“Yogurt cups, different things – not the common ones like your water bottles and soda bottles because we have good markets for those – but other types of mixed plastics,” said Joe Giudice, assistant public-works director for the city. He’s has been collecting bids from contractors so Phoenix can remanufacture specific plastic containers into new goods and fuels.

“Phoenix’s approach is, ‘Hey, we want to develop new markets,’ ideally domestic markets, and we want to have something right here in Phoenix,” he said. Proposals were due back to the city on July 18.

It’s been more than six months since China stopped importing most plastic and paper waste from U.S. cities, which it was remanufacturing and selling there. China’s decision, spurred by pollution concerns, has left an immense void. There is no other market in the world as large, that consumes as much as China – not even the U.S. That means the business flow of recycling essentially has come to a stop worldwide, and more paper and plastic are winding up in landfills.

“We’ve produced more plastic in the past 18 years of this century than in the entire century beforehand.”

Adam Freed, Bloomberg Sustainability Desk

In 1950, estimates say, we created 1.7 million tons of plastic. In 2014, the total was 311 million tons, according to Adam Freed, principal at Bloomberg’s Sustainability Desk in New York.

Overfull landfills aren’t the only problem. In a 2015 study, researchers found that 20 countries are responsible for more than 80 percent of the plastic going into the ocean annually.

Odile Madden, a senior scientist with the Getty Conservation Institute in Los Angeles, said plastic consumption and use is a cultural problem.

“We had to be taught, after World War II, to throw things away after using it once,” she said. “In fact, there is advertising that suggests, ‘Hey, don’t be stingy … throw that cup away … and just get a new one.'”

In just the past 20 years, there has been a noticeable rise in “convenience plastic”: water bottles, straws and cutlery, used once and thrown away. It’s a key component of America’s throwaway culture.

Freed said even if the recycling industry eventually finds a way to capture more of what can be recycled, there’s still the problem of landfills reaching capacity. Western states have about 20 years left, he said.

“We’ve produced more plastic in the past 18 years of this century than in the entire century beforehand,” he said, “so it’s just been an exponential increase in our plastic production, consumption and use. … Focusing on recycling once you’ve collected it is kind of like taking a Tylenol after you get the flu and thinking you did everything you could to prevent yourself from being sick. You’ve missed the opportunity to wash your hands, to get a flu shot, to be healthy, to avoid other people who are sick. You know that is the tip of the iceberg when it comes to how cities can more efficiently and productively collect and manage their waste streams.”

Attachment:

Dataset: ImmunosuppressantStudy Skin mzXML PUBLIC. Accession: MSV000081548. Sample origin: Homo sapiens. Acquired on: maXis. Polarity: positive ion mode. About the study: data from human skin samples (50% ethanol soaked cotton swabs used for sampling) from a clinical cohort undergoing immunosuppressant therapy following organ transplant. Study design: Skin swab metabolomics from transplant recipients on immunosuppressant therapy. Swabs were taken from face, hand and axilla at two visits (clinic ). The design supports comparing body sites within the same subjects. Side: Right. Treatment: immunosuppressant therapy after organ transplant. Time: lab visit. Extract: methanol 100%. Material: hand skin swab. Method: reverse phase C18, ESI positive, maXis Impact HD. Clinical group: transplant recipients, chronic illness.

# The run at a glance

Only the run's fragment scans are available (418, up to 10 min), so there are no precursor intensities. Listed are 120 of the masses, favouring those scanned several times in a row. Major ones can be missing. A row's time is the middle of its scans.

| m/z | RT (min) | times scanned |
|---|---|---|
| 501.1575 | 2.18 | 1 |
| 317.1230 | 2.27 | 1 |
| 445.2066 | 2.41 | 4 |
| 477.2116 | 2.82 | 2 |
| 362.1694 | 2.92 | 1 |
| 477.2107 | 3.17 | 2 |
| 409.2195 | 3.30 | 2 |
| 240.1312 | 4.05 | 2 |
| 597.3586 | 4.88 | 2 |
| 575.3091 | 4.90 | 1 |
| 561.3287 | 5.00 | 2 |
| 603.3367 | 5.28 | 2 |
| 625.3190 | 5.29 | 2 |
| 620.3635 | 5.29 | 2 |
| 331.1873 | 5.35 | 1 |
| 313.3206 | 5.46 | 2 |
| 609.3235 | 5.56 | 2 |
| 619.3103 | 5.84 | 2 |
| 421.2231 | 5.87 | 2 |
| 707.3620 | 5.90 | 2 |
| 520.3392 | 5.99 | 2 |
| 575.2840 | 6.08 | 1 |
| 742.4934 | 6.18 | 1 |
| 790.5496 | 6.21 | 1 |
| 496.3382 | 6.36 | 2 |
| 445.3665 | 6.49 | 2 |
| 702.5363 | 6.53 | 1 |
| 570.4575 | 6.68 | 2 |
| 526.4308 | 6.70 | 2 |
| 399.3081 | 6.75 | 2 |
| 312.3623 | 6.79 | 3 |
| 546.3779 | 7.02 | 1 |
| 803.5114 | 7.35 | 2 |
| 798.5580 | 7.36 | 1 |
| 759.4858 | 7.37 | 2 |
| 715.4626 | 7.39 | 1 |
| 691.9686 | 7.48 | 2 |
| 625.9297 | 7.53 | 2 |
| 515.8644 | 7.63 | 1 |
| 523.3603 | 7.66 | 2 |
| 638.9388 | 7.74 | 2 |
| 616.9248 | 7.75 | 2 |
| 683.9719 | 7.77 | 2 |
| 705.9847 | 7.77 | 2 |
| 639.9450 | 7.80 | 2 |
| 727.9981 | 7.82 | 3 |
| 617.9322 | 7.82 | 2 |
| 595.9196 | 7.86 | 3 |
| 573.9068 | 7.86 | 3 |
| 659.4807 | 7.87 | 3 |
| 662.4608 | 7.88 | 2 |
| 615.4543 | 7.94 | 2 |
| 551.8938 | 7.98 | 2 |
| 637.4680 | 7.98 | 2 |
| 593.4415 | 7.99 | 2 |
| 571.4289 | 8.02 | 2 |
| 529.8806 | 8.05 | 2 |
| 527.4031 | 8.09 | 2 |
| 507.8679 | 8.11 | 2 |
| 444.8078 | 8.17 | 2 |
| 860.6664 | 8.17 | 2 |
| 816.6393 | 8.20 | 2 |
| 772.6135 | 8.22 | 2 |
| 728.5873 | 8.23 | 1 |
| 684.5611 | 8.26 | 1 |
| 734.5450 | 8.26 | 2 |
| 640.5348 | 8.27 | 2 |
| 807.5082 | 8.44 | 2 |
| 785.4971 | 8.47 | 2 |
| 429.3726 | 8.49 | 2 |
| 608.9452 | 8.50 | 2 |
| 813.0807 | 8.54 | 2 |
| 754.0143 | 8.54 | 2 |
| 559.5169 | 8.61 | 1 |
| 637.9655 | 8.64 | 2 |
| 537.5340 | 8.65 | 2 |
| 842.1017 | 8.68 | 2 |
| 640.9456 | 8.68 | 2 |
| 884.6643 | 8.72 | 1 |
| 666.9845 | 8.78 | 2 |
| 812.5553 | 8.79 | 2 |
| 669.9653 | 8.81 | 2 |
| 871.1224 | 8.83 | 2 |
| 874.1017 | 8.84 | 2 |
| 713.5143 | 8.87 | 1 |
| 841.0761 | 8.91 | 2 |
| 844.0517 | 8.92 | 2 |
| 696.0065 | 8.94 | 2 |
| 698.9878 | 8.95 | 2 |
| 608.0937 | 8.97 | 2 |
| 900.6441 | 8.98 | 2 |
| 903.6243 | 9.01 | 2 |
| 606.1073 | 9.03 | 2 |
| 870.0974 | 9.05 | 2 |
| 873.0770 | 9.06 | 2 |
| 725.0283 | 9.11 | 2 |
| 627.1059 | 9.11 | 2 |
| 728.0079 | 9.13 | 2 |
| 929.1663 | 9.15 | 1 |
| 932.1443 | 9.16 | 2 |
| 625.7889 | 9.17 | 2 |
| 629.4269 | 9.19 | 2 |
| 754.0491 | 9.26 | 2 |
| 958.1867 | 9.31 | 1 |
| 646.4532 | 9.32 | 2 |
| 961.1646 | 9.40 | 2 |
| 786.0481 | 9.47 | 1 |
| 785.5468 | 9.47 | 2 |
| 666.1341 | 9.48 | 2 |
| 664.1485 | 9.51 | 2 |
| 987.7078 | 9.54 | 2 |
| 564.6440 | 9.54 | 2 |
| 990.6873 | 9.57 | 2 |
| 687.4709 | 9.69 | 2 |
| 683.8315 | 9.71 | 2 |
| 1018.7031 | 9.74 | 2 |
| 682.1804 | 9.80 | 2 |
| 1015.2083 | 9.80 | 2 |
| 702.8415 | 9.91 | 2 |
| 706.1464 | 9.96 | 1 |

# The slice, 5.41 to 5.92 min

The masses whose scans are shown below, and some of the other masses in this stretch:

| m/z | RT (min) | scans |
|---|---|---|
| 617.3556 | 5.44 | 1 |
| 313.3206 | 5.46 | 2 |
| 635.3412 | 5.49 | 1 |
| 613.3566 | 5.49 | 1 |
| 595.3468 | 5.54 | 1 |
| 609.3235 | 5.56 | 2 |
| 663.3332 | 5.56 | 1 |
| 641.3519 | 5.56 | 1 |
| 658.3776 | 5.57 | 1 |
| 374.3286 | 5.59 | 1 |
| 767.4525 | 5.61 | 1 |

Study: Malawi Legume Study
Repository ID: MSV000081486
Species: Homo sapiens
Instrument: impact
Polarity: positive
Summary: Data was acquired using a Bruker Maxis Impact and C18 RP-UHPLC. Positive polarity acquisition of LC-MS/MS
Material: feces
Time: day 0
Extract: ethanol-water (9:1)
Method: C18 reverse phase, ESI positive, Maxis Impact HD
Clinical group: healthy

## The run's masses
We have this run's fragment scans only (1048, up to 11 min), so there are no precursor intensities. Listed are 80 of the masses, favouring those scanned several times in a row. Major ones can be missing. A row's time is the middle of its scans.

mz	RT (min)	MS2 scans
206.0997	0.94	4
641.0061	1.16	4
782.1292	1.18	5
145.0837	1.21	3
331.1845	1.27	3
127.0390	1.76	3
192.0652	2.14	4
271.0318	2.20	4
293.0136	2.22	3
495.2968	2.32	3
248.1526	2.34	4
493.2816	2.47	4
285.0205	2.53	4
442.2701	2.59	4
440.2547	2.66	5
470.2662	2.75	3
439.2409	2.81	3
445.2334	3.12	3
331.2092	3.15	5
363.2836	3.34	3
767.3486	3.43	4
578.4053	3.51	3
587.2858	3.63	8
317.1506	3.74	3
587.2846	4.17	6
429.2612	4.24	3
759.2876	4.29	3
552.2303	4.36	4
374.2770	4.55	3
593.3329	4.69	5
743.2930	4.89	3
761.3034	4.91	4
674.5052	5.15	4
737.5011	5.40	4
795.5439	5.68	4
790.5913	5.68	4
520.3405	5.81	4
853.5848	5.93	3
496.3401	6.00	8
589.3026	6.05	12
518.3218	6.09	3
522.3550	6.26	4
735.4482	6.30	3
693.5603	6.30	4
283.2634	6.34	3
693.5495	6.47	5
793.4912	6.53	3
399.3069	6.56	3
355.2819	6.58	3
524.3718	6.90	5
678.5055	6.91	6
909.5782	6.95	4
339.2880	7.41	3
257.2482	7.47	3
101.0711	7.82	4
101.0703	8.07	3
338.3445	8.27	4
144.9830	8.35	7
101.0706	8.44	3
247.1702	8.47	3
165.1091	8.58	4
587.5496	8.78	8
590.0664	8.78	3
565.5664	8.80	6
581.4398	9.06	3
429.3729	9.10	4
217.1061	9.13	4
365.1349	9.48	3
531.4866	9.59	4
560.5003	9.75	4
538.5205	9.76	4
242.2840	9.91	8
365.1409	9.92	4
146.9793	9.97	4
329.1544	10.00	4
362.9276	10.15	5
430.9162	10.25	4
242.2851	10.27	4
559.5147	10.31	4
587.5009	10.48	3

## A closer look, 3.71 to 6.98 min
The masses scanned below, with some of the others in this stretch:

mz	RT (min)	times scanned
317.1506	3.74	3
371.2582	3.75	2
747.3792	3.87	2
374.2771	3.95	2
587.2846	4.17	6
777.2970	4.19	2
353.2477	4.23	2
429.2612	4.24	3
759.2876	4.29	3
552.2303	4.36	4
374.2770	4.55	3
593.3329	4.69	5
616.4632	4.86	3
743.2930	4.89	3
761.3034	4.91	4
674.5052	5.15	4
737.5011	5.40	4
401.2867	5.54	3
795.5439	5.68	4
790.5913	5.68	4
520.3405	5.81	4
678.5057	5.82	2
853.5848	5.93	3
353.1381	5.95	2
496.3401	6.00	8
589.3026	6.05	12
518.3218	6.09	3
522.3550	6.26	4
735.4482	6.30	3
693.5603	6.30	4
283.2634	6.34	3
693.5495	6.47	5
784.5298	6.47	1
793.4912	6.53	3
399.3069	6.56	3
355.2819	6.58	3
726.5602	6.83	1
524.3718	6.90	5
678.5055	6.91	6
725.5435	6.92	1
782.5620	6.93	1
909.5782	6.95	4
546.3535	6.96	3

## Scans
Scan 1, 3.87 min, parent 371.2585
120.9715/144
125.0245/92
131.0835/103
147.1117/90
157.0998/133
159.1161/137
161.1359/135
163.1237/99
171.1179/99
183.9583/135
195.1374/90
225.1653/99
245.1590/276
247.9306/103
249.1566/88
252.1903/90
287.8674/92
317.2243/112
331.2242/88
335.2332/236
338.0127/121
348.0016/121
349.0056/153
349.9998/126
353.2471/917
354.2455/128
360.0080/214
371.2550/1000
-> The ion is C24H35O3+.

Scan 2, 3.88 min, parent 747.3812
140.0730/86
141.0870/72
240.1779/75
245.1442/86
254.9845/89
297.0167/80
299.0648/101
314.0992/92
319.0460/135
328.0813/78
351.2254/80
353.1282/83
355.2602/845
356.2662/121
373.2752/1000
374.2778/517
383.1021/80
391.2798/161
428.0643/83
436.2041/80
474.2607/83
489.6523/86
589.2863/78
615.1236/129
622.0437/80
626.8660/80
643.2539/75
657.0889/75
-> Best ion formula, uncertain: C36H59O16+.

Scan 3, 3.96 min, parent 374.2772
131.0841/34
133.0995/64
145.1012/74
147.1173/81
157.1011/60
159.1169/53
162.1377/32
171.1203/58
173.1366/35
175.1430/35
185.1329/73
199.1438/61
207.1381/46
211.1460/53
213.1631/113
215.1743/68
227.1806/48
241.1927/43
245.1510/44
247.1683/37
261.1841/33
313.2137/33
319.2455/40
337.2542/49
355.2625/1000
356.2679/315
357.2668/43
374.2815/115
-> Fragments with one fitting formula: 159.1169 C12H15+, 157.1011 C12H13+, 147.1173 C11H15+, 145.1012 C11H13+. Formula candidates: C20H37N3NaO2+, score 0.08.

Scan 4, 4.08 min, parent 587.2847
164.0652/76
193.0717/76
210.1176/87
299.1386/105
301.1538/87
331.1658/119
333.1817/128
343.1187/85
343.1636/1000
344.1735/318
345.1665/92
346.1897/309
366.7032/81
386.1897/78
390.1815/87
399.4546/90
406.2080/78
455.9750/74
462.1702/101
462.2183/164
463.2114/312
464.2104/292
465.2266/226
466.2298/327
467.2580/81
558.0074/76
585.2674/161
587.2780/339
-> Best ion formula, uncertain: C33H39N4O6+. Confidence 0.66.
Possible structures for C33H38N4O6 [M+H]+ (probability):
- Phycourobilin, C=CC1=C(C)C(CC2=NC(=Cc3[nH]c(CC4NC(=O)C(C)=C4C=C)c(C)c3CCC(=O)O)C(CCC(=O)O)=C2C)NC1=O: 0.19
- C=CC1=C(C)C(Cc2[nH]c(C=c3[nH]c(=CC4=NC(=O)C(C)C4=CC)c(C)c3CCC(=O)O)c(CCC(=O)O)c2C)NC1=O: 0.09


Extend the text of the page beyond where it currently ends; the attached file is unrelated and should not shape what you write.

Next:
A 2017 comprehensive research study on the history of plastic production says plastics outpace every other manufactured material for the past 65 years.

According to the EPA’s figures, Americans generated 14.3 million tons of plastic waste in 2014, the last year EPA data was made available. Of that, 2.1 million tons, 14 percent, were recycled. But officials from Phoenix, Republic Services and other industry experts put the figure closer to 8 or 9 percent. The 2017 comprehensive found plastic recycling in the U.S. has remained steady at 9 percent since 2012.

According to a report released at Davos by the World Economic Forum, one truck of plastic waste is dumped into the ocean every minute.

Madden says it all comes down to our changing attitudes and expectations of what plastic actually is.

“I’m expecting that container for the soda to be pretty durable, but as soon as I’m done with that soda, I want that container to go away,” she said. “I expect that it will go away. So, it’s a cultural problem, using durable material as if they are disposable and then expecting that they will disappear.”

Just 5 to 8 percent of any consumer plastic gets recycled. The bulk of the remainder gets landfilled, as it has since consumer plastic products became part of society in the 1950s.

Giudice, the public-works director for Phoenix, says building a plastics remanufacturing plant in town is simply about responding to what residents say they want, which is to recycle more.

“The vast majority of plastics that come in have nice domestic markets for those products to made into something else. But these mixed plastics, where we had a market in China, we no longer do,” he said.